We put all of our courses together with the industry in mind, adding strong vocational elements to the modules. This enables the students to take advantage of our excellent links with the community, Sussex employers, and international industry experts to increase their experience of working on live projects and build their own network of contacts.”
Grace Leaney, former BA (Hons) Illustration student said: “The two main things that stood out for me during my time at UCH was being able to gain a lot of valuable experience by working on live projects for local restaurants and venues, and learning how to network and build contacts. This was invaluable to me, something I don’t think I would have been able to do if I was at another uni and part of a much bigger class. I was given quality time to talk to my tutors and industry experts which has now led me to work on big projects for Hilton Hotels, Jim Beam Whiskey and One Love Festival.”
The largest online student community in the UK, The Student Room, also suggest that students should look at the added value of university, rather than just league tables.
In a recent article, they explain that league tables aren’t everything and students shouldn’t just base their decision purely on the number against a University’s name; even top university bosses agree. They recommend considering how much it is to live there, researching the finer details of the course, considering whether you will be happy there, and what else will you get out of the degree other than the qualification, to ensure you get value for money.
David continued: “Value for money is becoming such an important aspect of university and we pride ourselves on ensuring our students get real value for every pound they spend. We’re able to offer smaller class sizes, in brand new lecture rooms and art studios, with increased and meaningful contact time with lecturers and tutors. When we follow the formula of working out our hourly lecture rate, students studying on our BA (Hons) art programmes could be paying up to 80% less.”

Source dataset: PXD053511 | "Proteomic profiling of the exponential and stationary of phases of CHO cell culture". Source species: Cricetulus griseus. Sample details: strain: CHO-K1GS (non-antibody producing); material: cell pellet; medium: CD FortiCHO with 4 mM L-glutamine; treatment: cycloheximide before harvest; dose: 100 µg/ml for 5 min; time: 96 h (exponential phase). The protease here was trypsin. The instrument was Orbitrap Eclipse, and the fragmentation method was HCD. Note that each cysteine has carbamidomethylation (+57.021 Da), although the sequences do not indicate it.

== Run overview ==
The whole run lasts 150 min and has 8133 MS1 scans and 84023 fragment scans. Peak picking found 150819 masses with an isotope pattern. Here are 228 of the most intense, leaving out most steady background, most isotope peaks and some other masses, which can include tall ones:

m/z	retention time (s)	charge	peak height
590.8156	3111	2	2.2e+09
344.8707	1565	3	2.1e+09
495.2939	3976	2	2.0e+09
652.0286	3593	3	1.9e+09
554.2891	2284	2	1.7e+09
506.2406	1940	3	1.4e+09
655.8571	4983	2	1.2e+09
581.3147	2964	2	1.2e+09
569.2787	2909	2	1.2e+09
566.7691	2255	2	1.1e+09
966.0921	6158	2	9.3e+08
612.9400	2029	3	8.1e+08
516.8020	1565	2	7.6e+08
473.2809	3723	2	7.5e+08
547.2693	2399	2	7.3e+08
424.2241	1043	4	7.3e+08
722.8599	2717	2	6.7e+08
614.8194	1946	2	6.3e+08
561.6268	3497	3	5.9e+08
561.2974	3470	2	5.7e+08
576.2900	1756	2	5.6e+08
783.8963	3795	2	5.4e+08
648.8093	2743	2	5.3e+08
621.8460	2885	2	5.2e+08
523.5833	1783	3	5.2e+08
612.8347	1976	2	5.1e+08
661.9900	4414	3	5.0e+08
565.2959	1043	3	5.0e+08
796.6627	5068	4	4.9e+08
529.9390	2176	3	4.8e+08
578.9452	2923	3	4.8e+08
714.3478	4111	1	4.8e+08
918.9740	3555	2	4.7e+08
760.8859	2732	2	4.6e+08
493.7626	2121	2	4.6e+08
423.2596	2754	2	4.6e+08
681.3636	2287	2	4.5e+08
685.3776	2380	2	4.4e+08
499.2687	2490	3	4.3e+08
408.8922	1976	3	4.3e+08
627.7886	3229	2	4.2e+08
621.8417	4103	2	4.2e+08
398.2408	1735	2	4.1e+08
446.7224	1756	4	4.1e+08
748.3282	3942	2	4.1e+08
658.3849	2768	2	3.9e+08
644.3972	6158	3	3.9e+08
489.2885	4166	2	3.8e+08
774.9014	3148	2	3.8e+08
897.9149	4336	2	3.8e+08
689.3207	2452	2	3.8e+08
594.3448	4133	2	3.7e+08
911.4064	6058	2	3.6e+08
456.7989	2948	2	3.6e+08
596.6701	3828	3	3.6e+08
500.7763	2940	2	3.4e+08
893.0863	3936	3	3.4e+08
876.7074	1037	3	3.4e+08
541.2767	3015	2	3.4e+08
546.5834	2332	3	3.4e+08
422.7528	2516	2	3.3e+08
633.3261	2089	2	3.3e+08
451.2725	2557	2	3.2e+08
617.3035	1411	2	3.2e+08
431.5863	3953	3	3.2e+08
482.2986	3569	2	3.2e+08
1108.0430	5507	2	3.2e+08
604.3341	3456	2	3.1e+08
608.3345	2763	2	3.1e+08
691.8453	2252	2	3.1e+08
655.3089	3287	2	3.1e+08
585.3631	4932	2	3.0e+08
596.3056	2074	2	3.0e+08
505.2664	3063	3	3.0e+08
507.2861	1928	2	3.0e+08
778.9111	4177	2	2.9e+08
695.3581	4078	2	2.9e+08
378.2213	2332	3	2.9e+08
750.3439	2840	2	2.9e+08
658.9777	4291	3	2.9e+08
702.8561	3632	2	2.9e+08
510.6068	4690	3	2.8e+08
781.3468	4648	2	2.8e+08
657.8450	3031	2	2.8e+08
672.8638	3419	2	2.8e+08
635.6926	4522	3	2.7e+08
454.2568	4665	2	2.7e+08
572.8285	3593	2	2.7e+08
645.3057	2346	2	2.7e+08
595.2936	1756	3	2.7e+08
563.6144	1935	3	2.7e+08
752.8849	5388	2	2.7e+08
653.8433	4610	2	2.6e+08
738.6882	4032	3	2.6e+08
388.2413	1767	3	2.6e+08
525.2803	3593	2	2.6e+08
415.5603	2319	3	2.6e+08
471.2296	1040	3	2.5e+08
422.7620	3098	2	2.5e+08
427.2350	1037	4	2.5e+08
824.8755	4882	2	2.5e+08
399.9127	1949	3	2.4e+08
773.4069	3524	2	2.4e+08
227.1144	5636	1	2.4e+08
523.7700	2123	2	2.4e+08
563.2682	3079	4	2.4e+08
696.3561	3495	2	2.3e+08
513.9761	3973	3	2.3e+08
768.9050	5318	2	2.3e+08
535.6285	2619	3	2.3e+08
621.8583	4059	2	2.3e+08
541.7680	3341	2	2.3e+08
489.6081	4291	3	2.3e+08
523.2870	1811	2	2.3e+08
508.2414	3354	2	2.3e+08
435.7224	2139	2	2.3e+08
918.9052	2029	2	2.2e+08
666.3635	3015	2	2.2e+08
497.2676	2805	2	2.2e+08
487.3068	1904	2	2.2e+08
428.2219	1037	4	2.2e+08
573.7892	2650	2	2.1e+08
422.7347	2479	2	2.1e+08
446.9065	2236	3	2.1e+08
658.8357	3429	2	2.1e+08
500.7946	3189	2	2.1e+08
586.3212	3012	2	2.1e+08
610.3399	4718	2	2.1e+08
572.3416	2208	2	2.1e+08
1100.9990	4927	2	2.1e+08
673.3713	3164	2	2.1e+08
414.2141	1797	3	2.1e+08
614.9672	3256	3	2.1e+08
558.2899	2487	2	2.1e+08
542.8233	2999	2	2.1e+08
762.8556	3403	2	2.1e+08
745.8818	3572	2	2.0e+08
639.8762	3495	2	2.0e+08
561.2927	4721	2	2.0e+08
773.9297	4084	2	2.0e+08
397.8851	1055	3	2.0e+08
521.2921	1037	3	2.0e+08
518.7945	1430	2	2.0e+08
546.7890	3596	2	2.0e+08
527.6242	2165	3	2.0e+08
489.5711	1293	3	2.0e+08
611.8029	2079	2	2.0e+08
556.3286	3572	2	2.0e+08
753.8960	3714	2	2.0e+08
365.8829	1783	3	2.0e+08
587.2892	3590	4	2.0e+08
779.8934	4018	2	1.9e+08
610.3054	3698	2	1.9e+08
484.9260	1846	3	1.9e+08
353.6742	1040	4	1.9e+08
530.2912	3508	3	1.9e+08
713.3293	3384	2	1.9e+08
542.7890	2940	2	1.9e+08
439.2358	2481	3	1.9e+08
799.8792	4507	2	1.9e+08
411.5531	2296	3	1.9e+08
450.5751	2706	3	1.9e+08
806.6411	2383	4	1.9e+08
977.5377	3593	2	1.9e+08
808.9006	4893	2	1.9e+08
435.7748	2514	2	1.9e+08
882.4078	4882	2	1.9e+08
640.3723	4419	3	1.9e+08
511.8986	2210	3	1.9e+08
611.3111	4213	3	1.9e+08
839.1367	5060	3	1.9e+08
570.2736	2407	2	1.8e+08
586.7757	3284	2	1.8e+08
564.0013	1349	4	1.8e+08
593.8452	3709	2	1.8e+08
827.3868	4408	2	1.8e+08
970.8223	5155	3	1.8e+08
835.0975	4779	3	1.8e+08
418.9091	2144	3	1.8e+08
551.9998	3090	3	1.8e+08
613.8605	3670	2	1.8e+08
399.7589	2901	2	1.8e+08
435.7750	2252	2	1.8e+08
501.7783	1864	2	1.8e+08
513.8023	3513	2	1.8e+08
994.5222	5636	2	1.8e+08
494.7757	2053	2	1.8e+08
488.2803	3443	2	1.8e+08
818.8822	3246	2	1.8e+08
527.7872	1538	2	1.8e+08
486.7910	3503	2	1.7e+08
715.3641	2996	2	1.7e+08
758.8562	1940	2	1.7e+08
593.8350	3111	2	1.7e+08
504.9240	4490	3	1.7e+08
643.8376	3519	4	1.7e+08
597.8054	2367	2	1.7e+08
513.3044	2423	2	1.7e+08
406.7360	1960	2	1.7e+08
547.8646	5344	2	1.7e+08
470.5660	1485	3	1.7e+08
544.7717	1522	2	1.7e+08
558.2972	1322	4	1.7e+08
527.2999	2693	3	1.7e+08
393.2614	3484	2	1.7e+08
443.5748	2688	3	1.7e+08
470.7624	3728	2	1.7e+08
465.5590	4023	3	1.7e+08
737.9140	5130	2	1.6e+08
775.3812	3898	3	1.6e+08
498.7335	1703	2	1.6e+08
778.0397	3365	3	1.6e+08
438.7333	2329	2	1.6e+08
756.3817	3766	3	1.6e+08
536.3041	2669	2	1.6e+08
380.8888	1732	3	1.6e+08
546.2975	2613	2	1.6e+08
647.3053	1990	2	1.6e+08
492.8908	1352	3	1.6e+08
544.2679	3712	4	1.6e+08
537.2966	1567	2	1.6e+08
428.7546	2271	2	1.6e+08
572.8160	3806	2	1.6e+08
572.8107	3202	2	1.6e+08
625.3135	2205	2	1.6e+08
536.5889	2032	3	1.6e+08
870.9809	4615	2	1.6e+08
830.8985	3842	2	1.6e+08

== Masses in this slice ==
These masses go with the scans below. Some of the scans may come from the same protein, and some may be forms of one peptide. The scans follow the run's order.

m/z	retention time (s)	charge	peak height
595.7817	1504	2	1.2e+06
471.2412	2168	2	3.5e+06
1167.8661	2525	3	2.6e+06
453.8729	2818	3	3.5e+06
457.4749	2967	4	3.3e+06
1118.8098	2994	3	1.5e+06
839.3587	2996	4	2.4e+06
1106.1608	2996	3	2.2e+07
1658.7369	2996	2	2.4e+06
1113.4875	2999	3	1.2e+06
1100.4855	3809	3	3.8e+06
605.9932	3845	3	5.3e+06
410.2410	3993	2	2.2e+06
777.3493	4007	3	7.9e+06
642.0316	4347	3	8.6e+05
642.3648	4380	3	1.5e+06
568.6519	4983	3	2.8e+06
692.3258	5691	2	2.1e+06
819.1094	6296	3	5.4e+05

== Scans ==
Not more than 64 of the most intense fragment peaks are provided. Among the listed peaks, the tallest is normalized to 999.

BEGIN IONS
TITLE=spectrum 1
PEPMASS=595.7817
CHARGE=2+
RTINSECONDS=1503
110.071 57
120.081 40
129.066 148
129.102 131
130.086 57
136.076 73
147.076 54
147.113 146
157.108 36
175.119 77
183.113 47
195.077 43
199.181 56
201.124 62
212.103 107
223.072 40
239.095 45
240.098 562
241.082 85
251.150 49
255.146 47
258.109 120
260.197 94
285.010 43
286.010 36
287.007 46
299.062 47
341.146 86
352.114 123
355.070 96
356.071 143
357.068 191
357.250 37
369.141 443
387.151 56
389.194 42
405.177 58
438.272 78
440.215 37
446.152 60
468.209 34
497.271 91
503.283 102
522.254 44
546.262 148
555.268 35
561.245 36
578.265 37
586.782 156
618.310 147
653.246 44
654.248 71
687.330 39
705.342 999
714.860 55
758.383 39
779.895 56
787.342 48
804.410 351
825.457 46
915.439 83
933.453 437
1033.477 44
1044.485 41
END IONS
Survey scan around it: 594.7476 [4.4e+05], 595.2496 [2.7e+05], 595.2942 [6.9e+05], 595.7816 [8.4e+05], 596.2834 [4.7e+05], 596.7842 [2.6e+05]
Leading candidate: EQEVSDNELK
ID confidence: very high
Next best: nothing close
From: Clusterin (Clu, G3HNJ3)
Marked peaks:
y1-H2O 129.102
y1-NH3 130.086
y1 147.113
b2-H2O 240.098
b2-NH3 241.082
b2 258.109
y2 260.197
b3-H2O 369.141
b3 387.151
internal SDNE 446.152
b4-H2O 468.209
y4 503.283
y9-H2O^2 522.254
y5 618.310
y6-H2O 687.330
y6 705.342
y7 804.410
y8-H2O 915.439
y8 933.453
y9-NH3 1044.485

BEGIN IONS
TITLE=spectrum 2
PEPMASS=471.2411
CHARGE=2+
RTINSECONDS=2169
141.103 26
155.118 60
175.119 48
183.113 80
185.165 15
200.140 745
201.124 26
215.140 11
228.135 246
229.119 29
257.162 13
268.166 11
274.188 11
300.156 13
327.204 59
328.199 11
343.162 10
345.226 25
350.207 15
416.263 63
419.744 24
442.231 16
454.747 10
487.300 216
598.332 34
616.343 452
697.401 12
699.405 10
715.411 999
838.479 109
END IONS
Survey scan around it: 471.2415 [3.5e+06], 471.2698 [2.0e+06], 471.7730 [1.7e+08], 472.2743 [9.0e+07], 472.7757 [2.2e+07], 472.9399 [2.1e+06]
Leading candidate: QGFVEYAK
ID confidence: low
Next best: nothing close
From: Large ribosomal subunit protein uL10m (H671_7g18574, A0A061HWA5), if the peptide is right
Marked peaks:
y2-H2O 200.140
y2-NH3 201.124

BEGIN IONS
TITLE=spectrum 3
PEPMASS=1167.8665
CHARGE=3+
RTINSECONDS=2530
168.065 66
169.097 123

Helen Bowler, National Collaborative Outreach Programme (NCOP) coordinator in Hastings, also argues that lower living costs and lower fees would help to widen participation. The HESA revealed that there was only a 0.1% increase in the number of students from deprived areas attending university in autumn 2016 from the previous year.
“The increased cost of university, along with the scrapping of maintenance grants for students on low incomes, creates too many barriers for a lot of students from deprived areas. Why should talented students miss out on higher education because they cannot afford it?
Hastings is the thirteenth most deprived of all local authorities, which is why we work to help make university more accessible.
Some of the things that we can offer include a cash bursary to go towards the cost of attending university open days and interviews; we regularly hold one-to-one progression coaching sessions to discuss all kinds of higher education routes including HNC, HND, Top-up courses and Higher Apprenticeships; and the University of Brighton is helping to run study skills sessions to help those students who are re-sitting GCSE maths, to help boost their grades the second time around.
The important thing is that we’re able to offer impartial information advice and guidance, to let them know about all the options that are out there and to see university as a springboard into their future career; more of an investment rather than a debt.”
So perhaps staying local is the answer to combatting the cost of university.